Many people are now trying to recapture these moments of glory (so far unsuccessfully), calling anything that doesn’t meet these lofty standards a failure or disappointment, instead of taking the pragmatic approach and making the most out of the current situation and adjusting to the current circumstances.

The right-sizing of AC

AC went “all-in” on casinos and now they are realizing this was a losing bet.

The closure of four casinos over the course of 2014 (Atlantic Club, Showboat, Revel, and Trump Plaza) took a heavy toll on the city, particularly the city’s employment rolls, as the city lost roughly 8,000 jobs. The alternative was a worse option: Subsidizing these properties and allowing them to fall deeper into debt and disrepair, while at the same time siphoning off patrons from the city’s successful casinos.

At least now the remaining casinos have a fighting chance.

One example of the city right-sizing itself can be found in the revenue numbers. Even though overall casino revenue is down, the casinos that survived the purge have (with one exception) posted significant year-over-year profits individually, as they scoop up the wayward patrons from the now closed casinos:

Casino September 2013 September 2014 Increase/Decrease
Borgata $51.7 million $58.5 million +13%
Harrah’s AC $29.5 million $31.3 million +6%
Caesars AC $23.8 million $26.1 million +10%
Tropicana $20.2 million $23.4 million +16%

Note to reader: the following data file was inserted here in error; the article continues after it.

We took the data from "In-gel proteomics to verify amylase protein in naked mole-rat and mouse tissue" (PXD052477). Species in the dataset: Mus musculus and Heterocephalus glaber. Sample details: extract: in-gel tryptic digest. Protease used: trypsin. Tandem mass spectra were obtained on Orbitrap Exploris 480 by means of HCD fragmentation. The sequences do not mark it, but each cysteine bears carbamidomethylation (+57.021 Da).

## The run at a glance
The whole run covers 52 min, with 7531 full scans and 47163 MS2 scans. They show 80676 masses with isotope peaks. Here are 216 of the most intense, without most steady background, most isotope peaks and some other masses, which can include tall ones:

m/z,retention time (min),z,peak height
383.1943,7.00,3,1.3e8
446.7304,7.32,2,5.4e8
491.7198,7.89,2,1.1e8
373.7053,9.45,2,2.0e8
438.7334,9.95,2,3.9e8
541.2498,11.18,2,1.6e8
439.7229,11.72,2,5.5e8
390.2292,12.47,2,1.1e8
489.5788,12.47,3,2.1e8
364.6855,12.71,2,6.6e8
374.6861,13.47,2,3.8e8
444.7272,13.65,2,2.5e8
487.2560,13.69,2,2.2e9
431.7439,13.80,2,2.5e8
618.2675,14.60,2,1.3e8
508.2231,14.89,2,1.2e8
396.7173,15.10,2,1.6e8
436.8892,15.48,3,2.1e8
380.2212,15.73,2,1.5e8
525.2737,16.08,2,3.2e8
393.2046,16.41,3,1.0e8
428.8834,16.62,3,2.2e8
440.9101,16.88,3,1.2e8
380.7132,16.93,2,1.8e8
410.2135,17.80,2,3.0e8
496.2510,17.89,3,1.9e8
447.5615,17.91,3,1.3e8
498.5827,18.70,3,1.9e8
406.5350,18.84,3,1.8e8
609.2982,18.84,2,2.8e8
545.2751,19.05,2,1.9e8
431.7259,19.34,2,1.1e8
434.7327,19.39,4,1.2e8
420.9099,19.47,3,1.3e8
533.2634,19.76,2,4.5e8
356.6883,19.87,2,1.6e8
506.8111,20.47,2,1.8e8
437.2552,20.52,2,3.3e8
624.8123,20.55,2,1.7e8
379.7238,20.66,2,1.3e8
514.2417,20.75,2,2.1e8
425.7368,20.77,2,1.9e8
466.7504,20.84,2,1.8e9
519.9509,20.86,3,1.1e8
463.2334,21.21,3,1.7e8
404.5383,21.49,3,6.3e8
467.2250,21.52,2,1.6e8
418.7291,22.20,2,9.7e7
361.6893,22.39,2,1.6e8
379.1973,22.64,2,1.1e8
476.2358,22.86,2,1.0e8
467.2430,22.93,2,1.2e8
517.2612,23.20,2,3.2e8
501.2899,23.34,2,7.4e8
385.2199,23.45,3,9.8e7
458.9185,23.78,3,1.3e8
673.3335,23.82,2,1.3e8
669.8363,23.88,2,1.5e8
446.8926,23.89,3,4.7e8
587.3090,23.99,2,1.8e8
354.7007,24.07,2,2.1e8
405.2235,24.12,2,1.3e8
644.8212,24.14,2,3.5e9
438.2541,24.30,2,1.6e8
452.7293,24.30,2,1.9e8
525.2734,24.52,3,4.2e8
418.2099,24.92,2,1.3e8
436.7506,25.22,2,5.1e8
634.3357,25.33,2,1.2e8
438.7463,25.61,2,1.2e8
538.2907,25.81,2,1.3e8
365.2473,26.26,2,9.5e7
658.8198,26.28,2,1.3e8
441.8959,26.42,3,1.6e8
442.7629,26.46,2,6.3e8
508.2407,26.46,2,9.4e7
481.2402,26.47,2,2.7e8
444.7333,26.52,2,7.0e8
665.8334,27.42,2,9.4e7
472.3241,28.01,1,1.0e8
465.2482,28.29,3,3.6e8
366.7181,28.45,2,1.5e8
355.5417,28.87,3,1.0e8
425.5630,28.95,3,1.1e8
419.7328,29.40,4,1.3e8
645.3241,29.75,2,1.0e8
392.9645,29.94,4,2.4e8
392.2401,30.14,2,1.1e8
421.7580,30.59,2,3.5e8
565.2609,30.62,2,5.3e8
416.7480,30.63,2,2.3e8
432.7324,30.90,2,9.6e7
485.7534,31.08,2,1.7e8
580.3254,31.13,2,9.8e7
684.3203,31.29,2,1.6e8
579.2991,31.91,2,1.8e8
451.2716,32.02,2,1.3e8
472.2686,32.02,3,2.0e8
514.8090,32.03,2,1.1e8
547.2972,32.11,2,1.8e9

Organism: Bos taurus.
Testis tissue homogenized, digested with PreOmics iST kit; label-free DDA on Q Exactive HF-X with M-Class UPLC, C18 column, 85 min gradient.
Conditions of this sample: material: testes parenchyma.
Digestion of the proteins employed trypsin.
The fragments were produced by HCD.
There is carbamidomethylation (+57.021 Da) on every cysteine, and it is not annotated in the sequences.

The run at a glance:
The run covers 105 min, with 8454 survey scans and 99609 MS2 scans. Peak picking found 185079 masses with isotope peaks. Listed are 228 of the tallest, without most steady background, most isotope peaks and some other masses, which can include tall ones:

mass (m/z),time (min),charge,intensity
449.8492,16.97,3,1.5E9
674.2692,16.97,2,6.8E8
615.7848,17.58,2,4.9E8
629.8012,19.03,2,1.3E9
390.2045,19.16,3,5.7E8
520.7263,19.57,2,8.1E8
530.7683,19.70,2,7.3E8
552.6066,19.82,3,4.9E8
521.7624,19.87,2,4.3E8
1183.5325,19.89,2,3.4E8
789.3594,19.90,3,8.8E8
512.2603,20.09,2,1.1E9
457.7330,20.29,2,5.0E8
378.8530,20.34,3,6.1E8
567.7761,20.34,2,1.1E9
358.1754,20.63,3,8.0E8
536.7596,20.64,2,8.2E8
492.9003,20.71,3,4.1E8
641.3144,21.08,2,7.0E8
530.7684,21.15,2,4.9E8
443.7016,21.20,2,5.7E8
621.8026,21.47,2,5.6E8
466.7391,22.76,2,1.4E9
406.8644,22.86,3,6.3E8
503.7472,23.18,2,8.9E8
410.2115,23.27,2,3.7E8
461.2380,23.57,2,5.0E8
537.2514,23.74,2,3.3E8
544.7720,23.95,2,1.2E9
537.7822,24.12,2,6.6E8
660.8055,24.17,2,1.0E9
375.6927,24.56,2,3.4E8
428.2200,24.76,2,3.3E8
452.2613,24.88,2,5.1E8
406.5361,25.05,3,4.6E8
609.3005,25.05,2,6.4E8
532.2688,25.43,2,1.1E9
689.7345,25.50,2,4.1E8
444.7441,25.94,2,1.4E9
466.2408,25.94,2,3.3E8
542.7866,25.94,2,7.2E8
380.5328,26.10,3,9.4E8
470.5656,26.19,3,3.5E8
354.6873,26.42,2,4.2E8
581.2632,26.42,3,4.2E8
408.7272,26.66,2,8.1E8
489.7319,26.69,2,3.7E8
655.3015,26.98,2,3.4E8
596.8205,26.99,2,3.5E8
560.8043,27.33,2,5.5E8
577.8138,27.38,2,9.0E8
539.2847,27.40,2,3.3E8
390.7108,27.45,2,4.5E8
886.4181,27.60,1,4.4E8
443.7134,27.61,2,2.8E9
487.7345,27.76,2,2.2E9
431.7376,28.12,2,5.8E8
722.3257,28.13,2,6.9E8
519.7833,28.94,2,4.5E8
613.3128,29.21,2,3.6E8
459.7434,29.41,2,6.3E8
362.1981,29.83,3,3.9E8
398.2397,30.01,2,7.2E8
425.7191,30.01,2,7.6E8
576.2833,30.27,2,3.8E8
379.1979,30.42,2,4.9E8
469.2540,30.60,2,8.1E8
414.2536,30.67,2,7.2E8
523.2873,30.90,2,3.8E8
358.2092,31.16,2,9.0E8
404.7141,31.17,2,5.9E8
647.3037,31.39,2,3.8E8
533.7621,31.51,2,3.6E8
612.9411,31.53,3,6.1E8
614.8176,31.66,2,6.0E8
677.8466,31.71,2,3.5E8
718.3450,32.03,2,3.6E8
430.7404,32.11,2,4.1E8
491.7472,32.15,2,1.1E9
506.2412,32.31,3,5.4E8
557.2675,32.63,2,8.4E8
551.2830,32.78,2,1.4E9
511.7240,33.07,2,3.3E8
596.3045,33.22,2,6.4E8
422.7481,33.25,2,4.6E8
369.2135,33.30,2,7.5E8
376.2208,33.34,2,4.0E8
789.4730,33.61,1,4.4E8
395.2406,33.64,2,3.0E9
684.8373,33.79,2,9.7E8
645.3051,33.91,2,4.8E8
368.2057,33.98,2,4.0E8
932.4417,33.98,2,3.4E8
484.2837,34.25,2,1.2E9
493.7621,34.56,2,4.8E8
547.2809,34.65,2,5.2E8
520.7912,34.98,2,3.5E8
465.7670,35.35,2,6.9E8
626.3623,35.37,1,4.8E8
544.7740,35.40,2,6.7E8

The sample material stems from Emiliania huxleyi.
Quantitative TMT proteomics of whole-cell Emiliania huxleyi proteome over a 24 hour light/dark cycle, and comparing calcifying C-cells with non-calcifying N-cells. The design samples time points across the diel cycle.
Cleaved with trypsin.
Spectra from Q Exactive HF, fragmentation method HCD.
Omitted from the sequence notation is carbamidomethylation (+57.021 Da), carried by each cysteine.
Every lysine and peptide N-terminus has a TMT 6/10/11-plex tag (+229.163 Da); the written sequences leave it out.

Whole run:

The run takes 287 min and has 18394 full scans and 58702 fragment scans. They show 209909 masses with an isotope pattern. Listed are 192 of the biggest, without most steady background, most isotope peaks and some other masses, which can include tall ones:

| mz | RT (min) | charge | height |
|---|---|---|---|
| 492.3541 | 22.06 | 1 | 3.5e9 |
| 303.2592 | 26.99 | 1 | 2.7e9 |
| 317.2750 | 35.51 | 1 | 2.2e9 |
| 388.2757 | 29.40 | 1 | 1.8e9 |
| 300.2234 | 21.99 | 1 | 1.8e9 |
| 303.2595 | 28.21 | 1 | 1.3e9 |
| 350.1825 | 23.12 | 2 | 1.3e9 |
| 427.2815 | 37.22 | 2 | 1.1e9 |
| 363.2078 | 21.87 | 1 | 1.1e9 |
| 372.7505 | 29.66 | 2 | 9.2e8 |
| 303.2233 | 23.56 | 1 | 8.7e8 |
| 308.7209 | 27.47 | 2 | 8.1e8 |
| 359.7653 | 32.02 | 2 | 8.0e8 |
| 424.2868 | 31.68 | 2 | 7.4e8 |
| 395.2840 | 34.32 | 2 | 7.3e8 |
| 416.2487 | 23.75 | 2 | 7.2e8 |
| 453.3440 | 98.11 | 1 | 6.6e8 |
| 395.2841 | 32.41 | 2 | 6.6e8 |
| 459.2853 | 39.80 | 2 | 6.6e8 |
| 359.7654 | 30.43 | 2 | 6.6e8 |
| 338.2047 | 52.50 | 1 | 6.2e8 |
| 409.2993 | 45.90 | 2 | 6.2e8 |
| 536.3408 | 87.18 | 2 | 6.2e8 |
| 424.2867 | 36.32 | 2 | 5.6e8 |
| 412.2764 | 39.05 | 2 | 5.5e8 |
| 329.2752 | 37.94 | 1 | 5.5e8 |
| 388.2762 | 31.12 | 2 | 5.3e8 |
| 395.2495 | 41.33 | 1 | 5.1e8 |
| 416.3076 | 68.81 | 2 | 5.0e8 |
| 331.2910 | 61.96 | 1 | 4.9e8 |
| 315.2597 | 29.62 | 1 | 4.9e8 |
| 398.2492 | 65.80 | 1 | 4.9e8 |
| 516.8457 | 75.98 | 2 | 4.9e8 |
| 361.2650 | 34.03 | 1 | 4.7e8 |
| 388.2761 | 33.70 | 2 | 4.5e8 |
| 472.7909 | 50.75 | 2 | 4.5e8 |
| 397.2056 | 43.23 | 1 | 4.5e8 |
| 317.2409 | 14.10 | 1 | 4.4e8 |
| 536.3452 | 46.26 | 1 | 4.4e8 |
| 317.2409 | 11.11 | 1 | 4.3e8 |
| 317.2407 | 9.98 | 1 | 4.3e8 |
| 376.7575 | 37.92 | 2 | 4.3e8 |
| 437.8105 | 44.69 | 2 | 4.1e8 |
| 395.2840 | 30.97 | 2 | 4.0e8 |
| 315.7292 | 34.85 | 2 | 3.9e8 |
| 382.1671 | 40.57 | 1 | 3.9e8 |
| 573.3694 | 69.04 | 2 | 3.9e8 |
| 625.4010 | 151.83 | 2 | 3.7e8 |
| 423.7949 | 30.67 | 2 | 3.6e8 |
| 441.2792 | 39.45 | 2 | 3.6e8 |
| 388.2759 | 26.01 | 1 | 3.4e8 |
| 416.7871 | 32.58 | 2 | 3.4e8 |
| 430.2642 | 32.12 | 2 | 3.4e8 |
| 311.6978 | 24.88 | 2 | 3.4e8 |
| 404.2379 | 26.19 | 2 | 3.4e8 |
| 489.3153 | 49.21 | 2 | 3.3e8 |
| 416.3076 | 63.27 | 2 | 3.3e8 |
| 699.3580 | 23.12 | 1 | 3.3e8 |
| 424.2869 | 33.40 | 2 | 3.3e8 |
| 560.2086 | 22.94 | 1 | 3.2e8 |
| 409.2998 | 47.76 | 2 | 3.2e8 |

Bally’s AC $20 million 19.6 million -2%
Trump Taj Mahal $22.6 million $17.5 million -23%
Golden Nugget $10.7 million $16.3 million +52%
Resorts $11.6 million $11.6 million No Change

 

Casino October 2013 October 2014 Increase/Decrease
Borgata $47.6 million $52.1 million +9%
Harrah’s AC $27.6 million $32.3 million +17%
Caesars AC $26.8 million $30.2 million +13%
Tropicana $13.8 million $21.7 million +57%
Bally’s AC $17.2 million $17.5 million +1%
Trump Taj Mahal $20.3 million $16.7 million -17%
Golden Nugget $9.5 million $15 million +57%
Resorts $10.7 million $12.2 million +15%

 

Casino November 2013 November 2014 Increase/Decrease
Borgata $47.6 million $55.8 million +15%
Harrah’s AC $27.6 million $31 million +11%
Caesars AC $26.8 million $25 million -7%
Tropicana $13.8 million $20.9 million +34%
Bally’s AC $17.2 million $17.3 million +1%
Trump Taj Mahal $20.3 million $14.7 million -28%
Golden Nugget $9.5 million $16.3 million +42%
Resorts $10.7 million $12 million +11%

 

Casino December 2013 December 2014 Increase/Decrease
Borgata $44 million $49.9 million +12%
Harrah’s AC $26.9 million $29.8 million +10%
Caesars AC $29.3 million $27.6 million -6%
Tropicana $16.3 million $20.2 million +19%
Bally’s AC $16.3 million $17.2 million +5%
Trump Taj Mahal $16.6 million $10.8 million -35%
Golden Nugget $9.3 million $13.6 million +32%
Resorts $8.8 million $10.6 million +17%

 

These YOY gains will likely lead to continued on-property investment, the hiring of additional workers, and the investment capital to continue to bolster their online products and perhaps move into other verticals such as DFS, sports betting, and social gaming.

If the surviving AC casinos prosper they could act as a clarion call for other businesses, some of which have already started to eye AC with interest, as the shuttered Showboat Casino is being turned into a college campus, and there are plans for the empty Atlantic Club property to become higher-end housing.

Atlantic City’s future cannot rely solely on gaming, but gaming needs to be the driver of the city’s revitalization efforts.